Acting under the cover of a Hollywood producer scouting a location for a science fiction film, a CIA agent launches a dangerous operation to rescue six Americans in Tehran during the U.S. hostage crisis in Iran in 1980.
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Robert De Niro
In 1979, the American embassy in Iran was invaded by Iranian revolutionaries and several Americans were taken hostage. However, six managed to escape to the official residence of the Canadian Ambassador and the CIA was ordered to get them out of the country. With few options, exfiltration expert Tony Mendez devised a daring plan: create a phony Canadian film project looking to shoot in Iran and smuggle the Americans out as its production crew. With the help of some trusted Hollywood contacts, Mendez created the ruse and proceeded to Iran as its associate producer. However, time was running out with the Iranian security forces closing in on the truth while both his charges and the White House had grave doubts about the operation themselves. Written by
Kenneth Chisholm (firstname.lastname@example.org)
In order to make the movie feel like the 1970s, Ben Affleck shot it on regular film, cut the frames in half, and blew those images up two hundred percent, to increase their graininess. He also copied camera movements and bustling office scenes from All the President's Men (1976) for sequences depicting C.I.A. Headquarters; for Los Angeles exteriors, he borrowed from The Killing of a Chinese Bookie (1976). See more »
When Tony Mendez and Jack O'Donnell go to the office of the Secretary of State there is a woman typing at a desk. At the front of the desk there is an envelope with two stamps on it: One stamp is a 37 cent American flag design which was first used in 2002, the other is a 2 cent stamp issued in 2006 depicting Navajo jewelry. In 1980 a first class stamp cost 15 cents. See more »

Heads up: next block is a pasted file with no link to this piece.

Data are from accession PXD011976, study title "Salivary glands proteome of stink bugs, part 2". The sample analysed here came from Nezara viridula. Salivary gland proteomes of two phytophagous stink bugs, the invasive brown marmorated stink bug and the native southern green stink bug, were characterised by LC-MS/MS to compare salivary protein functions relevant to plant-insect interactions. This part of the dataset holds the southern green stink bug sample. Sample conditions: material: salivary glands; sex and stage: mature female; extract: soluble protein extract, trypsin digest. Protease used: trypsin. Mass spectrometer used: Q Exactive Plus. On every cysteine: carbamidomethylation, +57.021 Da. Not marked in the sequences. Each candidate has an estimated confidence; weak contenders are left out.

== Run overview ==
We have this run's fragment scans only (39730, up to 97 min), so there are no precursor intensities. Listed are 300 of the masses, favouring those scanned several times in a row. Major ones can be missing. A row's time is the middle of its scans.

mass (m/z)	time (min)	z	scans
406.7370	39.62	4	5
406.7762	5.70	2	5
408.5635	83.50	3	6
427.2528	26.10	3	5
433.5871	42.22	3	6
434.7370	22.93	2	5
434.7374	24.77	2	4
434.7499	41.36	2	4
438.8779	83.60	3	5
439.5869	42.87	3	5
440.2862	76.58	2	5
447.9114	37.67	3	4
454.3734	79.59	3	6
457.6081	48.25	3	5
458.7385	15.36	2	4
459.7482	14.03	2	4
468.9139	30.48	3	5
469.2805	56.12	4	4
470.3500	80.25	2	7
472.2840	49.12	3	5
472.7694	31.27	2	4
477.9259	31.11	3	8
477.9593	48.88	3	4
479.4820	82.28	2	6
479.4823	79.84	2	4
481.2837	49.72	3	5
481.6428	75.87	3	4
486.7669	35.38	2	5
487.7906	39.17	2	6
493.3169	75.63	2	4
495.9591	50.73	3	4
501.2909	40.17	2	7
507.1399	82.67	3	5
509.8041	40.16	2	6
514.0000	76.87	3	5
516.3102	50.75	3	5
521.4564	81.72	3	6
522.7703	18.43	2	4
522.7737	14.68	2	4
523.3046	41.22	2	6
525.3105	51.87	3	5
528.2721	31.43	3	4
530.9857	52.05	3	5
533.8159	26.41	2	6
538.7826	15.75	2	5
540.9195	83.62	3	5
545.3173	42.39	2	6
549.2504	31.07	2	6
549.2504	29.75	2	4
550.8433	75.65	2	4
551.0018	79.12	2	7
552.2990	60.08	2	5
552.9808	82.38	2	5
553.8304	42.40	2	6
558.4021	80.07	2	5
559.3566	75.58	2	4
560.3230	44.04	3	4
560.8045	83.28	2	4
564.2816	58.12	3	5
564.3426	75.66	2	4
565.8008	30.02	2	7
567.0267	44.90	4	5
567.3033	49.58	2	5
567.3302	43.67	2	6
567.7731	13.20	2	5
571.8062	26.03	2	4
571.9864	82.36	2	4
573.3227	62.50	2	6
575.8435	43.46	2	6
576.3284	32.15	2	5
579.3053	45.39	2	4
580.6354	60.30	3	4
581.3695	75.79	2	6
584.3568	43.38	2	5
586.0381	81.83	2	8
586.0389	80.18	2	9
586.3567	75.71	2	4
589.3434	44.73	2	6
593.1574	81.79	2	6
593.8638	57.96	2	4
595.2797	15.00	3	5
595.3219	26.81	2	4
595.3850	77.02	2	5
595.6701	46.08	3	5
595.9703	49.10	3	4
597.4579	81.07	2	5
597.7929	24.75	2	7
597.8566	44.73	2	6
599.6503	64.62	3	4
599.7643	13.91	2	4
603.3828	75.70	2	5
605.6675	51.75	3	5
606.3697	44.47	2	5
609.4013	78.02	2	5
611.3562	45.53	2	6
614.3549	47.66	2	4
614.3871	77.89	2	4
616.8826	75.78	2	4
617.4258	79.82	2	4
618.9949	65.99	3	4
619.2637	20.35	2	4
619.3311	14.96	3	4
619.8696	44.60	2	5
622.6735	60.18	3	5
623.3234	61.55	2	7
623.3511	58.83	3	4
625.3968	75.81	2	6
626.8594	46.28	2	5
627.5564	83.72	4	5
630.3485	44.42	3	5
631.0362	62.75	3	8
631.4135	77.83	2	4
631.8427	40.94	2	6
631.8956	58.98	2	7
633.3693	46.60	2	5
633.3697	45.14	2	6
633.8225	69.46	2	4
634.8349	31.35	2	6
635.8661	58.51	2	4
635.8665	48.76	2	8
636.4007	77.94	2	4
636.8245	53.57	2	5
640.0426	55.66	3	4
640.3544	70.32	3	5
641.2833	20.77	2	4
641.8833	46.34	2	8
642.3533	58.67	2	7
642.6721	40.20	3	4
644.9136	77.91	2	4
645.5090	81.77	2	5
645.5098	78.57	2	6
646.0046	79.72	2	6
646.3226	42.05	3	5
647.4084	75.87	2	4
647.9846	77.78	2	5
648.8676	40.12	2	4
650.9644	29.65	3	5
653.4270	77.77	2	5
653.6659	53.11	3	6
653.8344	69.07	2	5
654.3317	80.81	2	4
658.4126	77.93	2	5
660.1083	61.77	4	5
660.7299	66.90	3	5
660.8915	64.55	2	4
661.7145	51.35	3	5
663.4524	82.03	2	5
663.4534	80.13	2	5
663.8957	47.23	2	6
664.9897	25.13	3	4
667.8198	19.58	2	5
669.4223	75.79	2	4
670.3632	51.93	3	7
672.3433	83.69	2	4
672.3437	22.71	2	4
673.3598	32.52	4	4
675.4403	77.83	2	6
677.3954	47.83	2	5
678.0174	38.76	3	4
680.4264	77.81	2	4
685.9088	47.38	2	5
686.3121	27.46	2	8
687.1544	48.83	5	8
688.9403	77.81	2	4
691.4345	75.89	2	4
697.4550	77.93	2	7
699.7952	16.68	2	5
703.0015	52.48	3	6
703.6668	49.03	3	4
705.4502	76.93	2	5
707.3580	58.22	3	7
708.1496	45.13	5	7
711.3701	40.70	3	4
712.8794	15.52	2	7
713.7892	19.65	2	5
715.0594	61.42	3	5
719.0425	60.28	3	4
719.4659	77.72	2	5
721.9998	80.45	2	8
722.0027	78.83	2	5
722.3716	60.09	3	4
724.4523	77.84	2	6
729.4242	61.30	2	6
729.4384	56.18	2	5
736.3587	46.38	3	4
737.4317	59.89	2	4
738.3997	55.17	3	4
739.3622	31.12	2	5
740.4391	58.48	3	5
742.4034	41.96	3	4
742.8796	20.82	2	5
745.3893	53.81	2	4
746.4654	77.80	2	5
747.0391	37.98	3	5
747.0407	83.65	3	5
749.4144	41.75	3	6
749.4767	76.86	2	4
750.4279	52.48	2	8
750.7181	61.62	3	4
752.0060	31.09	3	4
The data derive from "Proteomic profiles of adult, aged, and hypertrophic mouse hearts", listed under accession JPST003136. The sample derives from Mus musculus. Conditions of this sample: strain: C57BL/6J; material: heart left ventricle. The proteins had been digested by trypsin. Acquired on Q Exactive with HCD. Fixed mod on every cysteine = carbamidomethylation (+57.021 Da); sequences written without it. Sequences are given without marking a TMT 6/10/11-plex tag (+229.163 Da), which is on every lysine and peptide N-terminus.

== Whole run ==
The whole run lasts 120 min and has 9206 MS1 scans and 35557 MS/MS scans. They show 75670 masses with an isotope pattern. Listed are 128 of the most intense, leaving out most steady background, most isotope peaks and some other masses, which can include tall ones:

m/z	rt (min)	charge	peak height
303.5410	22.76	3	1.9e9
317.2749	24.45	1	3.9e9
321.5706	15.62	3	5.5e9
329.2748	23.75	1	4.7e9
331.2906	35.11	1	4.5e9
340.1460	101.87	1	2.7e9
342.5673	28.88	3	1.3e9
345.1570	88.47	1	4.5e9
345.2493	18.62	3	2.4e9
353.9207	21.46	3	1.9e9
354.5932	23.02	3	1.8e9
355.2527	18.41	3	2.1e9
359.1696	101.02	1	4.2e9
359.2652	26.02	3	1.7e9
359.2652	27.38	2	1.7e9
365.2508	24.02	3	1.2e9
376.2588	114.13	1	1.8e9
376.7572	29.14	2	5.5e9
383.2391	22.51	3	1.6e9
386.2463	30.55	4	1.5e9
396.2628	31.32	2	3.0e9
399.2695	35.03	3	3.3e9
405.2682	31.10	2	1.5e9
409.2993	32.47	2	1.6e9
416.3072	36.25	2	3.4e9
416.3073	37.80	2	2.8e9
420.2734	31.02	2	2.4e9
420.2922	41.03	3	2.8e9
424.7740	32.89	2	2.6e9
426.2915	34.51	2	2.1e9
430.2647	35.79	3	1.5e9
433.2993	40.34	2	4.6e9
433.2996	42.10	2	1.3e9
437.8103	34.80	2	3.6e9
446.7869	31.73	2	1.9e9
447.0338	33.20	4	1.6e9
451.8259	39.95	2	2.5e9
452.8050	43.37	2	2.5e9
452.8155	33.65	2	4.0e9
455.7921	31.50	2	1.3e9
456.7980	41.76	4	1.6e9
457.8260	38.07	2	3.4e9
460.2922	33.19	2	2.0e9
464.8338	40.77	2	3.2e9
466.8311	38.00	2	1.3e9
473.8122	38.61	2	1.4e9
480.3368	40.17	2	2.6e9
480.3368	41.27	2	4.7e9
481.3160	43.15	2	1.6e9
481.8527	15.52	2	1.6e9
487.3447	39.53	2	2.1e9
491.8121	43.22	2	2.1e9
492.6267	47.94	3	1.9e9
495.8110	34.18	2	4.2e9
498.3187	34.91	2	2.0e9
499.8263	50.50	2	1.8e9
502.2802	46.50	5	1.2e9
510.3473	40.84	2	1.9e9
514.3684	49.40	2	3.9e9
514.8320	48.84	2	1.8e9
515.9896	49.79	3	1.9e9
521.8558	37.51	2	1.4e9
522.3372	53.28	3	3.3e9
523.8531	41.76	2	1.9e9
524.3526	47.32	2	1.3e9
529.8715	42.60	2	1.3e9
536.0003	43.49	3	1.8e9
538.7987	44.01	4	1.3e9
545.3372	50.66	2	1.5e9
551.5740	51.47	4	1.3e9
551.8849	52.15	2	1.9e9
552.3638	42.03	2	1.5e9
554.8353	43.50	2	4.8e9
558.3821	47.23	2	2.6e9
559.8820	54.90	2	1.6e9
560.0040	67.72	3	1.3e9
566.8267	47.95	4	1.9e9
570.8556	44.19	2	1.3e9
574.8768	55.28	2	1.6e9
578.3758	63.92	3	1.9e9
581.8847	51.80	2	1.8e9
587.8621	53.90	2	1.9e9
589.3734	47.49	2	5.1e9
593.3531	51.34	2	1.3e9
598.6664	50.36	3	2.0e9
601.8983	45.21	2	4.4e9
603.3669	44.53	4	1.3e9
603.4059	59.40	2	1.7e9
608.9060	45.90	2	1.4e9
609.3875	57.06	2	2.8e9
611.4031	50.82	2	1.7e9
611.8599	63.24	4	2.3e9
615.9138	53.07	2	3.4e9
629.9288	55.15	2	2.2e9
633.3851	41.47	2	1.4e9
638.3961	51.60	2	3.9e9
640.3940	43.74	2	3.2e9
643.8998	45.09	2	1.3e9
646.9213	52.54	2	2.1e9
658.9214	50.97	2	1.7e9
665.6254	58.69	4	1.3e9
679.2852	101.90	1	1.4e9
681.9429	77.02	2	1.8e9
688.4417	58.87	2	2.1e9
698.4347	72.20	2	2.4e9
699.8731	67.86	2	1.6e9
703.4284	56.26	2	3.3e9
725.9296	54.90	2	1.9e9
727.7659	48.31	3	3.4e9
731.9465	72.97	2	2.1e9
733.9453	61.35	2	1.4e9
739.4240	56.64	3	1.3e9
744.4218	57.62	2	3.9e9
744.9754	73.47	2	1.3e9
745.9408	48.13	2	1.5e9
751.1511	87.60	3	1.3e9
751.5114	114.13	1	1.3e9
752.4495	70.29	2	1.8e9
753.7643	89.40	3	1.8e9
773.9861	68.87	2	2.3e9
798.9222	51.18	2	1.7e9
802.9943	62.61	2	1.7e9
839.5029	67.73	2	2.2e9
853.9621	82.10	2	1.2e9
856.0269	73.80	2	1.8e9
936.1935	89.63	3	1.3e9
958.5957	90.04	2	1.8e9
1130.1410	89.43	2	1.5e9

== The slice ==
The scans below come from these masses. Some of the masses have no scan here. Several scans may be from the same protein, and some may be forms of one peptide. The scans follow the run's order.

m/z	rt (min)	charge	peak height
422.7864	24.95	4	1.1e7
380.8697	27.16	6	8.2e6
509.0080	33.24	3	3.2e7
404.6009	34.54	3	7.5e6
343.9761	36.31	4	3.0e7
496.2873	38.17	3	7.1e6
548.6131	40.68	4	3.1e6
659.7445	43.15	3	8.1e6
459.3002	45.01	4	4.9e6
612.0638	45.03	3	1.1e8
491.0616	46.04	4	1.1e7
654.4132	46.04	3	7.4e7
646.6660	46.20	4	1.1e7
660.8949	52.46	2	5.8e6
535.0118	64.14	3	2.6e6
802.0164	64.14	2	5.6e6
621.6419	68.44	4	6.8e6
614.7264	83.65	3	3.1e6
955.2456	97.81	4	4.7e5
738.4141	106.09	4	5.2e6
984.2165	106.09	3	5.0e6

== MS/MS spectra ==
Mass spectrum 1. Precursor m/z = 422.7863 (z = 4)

This is the Persian Empire known today as Iran. For 2,500 years, this land was ruled by a series of kings, known as shahs. In 1950, the people of Iran elected Mohammad Mossadeqh, a secular democrat, as Prime Minister. He nationalized British and U.S. petroleum holdings, returning Iran's oil to it's people. But in 1953, the U.S. and Great Britain engineered a coup d'etat that deposed Mossadeqh and installed Reza Pahlavi as shah. The young Shah was known for opulence and ...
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The movie opens with the 1970s-era Warner Bros. slash logo that eventually became the logo of Warner Music, which was designed by Saul Bass, instead of the traditional shield logo. However, the corporate copy below the logo refers to Time Warner, the current incarnation of Warner Communications since 1990, in the same typeface that was used decades ago. See more »
Ben Affleck directs and stars in the newest political thriller, "Argo". It is filled with A-list actors such as Alan Arkin, John Goodman, Victor Garber, and Bryan Cranston who each contribute to this incredibly moving film, which is based on a declassified true story.
It takes place during the Iranian revolution of 1979 and 1980 in Tehran. More than sixty Americans from the US embassy were held as hostages, but six of them escaped and were hiding out in the home of the Canadian ambassador (Garber). Tony Mendez (Affleck), a CIA extraction specialist, came along to concoct a plan to rescue these six Americans.
After speaking to his son while watching a movie one night, Mendez had a creative yet genius idea. He and the escaped hostages would pretend to be the film crew of a new sci-fi movie called "Argo". With the help of Hollywood makeup artist John Chambers (Goodman) and producer Lester Siegel (Arkin), this fake crew made their story quite credible.
Ben Affleck did a spectacular job directing this film, which pretty faithfully follows such an unbelievable story. Every actor is convincing as his/her character and the cast was impeccably chosen. Make sure you stay in the theater to watch the credits. You'll see some real photographs and clips that mirror Affleck's film and actors.
"Argo" is basically only rated R for language, making it appropriate for most teens, in my opinion. I definitely recommend this film to everyone, whether you're an adult who remembers watching this on TV or you're a kid who doesn't know anything about politics. It is extremely dramatic, exciting, and heart wrenching, but also hilarious on many occasions. When the movie ends, the entire audience applauds and cheers. It's an amazing story that deserves to be heard.
I give "Argo" a 10 out of 10. I have no complaints.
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